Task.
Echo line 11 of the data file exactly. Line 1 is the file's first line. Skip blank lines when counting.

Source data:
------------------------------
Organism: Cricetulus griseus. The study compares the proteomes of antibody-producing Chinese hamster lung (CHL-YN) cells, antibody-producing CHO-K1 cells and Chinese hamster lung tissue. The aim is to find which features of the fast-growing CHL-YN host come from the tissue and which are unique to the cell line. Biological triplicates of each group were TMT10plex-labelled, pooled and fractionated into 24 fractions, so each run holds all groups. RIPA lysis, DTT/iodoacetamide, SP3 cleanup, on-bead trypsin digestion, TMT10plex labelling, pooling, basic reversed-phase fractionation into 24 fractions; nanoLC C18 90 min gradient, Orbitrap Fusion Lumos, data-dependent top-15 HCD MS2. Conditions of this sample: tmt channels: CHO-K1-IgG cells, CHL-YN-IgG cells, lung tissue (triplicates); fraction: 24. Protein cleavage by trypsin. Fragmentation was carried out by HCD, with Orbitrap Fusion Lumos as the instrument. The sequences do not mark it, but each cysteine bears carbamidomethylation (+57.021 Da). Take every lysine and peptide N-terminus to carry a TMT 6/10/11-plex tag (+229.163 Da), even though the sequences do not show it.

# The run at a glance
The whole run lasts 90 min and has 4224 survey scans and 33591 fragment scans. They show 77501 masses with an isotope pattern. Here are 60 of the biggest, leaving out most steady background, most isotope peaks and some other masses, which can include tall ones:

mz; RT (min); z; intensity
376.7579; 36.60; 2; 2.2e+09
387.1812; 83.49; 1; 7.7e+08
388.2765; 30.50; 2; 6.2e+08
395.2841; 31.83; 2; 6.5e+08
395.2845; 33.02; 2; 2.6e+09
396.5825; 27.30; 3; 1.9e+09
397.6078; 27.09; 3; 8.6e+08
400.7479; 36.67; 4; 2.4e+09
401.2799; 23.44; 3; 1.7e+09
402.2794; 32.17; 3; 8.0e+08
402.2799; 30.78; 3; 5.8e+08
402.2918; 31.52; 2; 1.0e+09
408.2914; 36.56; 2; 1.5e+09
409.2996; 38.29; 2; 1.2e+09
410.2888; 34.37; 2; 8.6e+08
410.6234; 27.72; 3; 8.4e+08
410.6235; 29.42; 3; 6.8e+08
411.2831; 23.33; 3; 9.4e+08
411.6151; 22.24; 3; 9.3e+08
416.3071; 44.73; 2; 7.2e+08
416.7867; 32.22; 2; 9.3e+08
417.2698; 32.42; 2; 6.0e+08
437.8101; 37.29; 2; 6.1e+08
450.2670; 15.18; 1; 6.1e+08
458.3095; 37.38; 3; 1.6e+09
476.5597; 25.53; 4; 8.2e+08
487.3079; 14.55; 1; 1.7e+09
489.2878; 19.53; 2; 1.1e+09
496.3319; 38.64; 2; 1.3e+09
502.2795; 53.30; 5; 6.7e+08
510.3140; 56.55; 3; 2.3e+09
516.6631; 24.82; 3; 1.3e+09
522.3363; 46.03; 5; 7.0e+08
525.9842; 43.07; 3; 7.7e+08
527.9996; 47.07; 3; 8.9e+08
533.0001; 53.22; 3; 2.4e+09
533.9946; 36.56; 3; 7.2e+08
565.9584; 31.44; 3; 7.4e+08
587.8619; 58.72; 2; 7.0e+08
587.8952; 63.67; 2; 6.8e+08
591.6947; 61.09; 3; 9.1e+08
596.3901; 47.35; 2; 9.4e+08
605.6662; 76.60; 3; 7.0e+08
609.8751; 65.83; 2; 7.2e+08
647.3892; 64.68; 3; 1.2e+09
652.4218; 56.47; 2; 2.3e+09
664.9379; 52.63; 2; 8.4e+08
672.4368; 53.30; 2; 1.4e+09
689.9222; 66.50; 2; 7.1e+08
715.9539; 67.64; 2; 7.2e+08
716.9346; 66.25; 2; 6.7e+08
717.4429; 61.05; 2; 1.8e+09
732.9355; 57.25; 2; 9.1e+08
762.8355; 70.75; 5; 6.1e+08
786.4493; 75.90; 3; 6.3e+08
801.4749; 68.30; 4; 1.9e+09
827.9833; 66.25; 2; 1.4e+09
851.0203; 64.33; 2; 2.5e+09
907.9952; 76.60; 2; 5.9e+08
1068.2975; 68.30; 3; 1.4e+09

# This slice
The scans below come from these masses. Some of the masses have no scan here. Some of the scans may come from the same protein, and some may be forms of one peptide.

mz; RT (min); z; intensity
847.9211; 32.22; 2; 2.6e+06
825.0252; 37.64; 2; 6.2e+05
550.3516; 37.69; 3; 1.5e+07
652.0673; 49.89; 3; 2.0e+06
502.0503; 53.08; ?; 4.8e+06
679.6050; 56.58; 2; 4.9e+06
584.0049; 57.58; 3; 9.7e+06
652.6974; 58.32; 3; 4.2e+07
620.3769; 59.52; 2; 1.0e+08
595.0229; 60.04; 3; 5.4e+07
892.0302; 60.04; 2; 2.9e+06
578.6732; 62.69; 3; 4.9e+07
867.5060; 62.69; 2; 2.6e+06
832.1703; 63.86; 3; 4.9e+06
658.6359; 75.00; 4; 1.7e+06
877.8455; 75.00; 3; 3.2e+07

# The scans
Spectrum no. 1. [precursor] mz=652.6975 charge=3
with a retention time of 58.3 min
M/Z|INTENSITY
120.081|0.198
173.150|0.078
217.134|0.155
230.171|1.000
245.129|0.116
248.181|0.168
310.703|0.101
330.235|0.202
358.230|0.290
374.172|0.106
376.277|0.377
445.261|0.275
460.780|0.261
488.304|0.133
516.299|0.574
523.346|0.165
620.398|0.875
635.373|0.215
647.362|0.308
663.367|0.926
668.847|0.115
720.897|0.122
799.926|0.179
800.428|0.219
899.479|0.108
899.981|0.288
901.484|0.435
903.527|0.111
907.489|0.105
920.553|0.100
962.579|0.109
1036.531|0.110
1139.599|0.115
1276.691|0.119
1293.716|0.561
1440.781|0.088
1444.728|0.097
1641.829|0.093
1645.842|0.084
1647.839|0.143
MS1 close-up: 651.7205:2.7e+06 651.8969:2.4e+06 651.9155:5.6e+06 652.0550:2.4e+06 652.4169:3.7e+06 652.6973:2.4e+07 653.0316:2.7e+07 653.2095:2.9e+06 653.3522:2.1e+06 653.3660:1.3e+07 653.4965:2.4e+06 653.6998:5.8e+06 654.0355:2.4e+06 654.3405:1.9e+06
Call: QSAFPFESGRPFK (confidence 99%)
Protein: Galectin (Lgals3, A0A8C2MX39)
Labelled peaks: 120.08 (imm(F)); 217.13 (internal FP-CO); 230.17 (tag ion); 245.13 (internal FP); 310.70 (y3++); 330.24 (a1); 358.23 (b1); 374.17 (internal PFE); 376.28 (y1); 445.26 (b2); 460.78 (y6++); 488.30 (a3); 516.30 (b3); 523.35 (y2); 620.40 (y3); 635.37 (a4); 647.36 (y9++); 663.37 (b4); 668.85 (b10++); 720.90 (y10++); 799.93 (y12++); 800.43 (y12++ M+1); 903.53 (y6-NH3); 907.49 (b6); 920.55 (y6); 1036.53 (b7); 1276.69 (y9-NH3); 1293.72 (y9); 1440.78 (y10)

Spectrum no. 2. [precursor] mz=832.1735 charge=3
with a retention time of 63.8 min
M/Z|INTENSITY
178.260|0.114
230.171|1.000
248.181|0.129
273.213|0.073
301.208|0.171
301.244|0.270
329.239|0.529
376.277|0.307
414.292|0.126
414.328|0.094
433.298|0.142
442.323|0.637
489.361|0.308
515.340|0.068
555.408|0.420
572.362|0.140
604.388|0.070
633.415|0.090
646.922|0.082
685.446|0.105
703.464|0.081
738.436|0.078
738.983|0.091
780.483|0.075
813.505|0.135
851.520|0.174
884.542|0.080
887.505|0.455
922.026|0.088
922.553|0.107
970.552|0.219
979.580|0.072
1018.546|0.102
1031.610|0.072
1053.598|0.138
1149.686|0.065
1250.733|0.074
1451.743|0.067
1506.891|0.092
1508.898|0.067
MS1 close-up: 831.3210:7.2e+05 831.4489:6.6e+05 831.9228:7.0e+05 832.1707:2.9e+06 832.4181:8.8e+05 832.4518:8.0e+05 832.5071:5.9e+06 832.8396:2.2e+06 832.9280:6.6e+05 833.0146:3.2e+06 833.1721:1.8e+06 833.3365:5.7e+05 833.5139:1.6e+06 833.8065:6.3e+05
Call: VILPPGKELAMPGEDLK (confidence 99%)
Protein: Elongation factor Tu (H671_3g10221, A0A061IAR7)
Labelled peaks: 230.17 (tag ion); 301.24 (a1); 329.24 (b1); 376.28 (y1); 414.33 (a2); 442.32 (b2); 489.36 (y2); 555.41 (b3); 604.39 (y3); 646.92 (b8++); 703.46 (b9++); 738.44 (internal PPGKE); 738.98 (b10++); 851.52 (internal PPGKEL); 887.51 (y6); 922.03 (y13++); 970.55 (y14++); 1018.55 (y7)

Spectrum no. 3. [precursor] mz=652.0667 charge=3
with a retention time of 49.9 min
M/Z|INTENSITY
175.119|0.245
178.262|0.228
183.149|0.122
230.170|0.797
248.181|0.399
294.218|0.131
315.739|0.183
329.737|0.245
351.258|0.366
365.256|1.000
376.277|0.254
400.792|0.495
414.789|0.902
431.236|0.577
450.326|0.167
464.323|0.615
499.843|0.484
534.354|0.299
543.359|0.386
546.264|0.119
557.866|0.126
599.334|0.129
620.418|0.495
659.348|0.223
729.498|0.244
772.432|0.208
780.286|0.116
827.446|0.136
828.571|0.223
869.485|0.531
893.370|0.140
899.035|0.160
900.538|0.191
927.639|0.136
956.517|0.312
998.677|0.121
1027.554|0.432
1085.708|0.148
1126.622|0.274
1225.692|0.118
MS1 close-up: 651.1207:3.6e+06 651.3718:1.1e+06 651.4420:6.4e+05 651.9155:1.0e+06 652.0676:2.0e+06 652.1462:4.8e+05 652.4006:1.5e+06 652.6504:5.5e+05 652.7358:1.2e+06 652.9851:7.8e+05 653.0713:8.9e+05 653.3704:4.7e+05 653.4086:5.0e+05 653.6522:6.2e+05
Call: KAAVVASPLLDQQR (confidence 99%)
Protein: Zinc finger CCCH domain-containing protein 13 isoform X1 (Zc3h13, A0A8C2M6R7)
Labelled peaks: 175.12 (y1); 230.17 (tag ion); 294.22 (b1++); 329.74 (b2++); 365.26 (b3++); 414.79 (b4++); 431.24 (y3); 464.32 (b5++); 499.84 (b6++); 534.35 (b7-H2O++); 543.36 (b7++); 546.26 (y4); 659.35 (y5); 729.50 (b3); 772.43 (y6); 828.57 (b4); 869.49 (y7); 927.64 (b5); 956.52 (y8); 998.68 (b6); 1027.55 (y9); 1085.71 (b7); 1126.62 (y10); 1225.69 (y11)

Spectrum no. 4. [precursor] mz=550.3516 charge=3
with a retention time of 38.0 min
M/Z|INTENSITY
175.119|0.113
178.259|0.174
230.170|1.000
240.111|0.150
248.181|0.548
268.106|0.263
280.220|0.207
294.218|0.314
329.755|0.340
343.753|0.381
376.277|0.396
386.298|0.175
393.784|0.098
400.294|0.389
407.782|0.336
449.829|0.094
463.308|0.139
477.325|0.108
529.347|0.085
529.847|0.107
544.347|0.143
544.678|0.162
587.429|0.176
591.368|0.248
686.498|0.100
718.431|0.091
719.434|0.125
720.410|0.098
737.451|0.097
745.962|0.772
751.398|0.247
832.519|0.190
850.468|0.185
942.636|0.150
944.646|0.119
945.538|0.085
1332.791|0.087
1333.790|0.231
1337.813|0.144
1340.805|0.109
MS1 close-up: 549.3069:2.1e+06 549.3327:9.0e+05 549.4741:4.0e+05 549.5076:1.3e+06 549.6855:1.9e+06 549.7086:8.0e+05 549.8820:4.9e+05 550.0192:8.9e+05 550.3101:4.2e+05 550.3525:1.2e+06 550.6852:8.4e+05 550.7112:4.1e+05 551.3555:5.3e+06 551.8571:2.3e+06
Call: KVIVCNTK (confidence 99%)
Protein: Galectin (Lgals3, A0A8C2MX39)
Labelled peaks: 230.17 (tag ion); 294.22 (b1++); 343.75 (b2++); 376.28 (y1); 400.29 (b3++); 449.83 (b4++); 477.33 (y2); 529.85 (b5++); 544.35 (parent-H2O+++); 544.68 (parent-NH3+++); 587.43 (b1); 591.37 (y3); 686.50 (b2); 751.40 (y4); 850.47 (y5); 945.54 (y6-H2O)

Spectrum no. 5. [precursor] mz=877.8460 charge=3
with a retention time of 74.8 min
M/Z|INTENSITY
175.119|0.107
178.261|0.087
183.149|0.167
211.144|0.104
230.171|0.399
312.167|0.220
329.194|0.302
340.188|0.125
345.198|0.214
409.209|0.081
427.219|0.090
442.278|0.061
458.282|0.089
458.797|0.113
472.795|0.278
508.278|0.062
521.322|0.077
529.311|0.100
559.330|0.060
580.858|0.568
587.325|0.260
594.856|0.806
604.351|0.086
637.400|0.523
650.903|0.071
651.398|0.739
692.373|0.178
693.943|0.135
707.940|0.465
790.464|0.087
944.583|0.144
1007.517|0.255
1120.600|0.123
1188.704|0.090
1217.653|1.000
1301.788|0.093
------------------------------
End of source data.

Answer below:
397.6078; 27.09; 3; 8.6e+08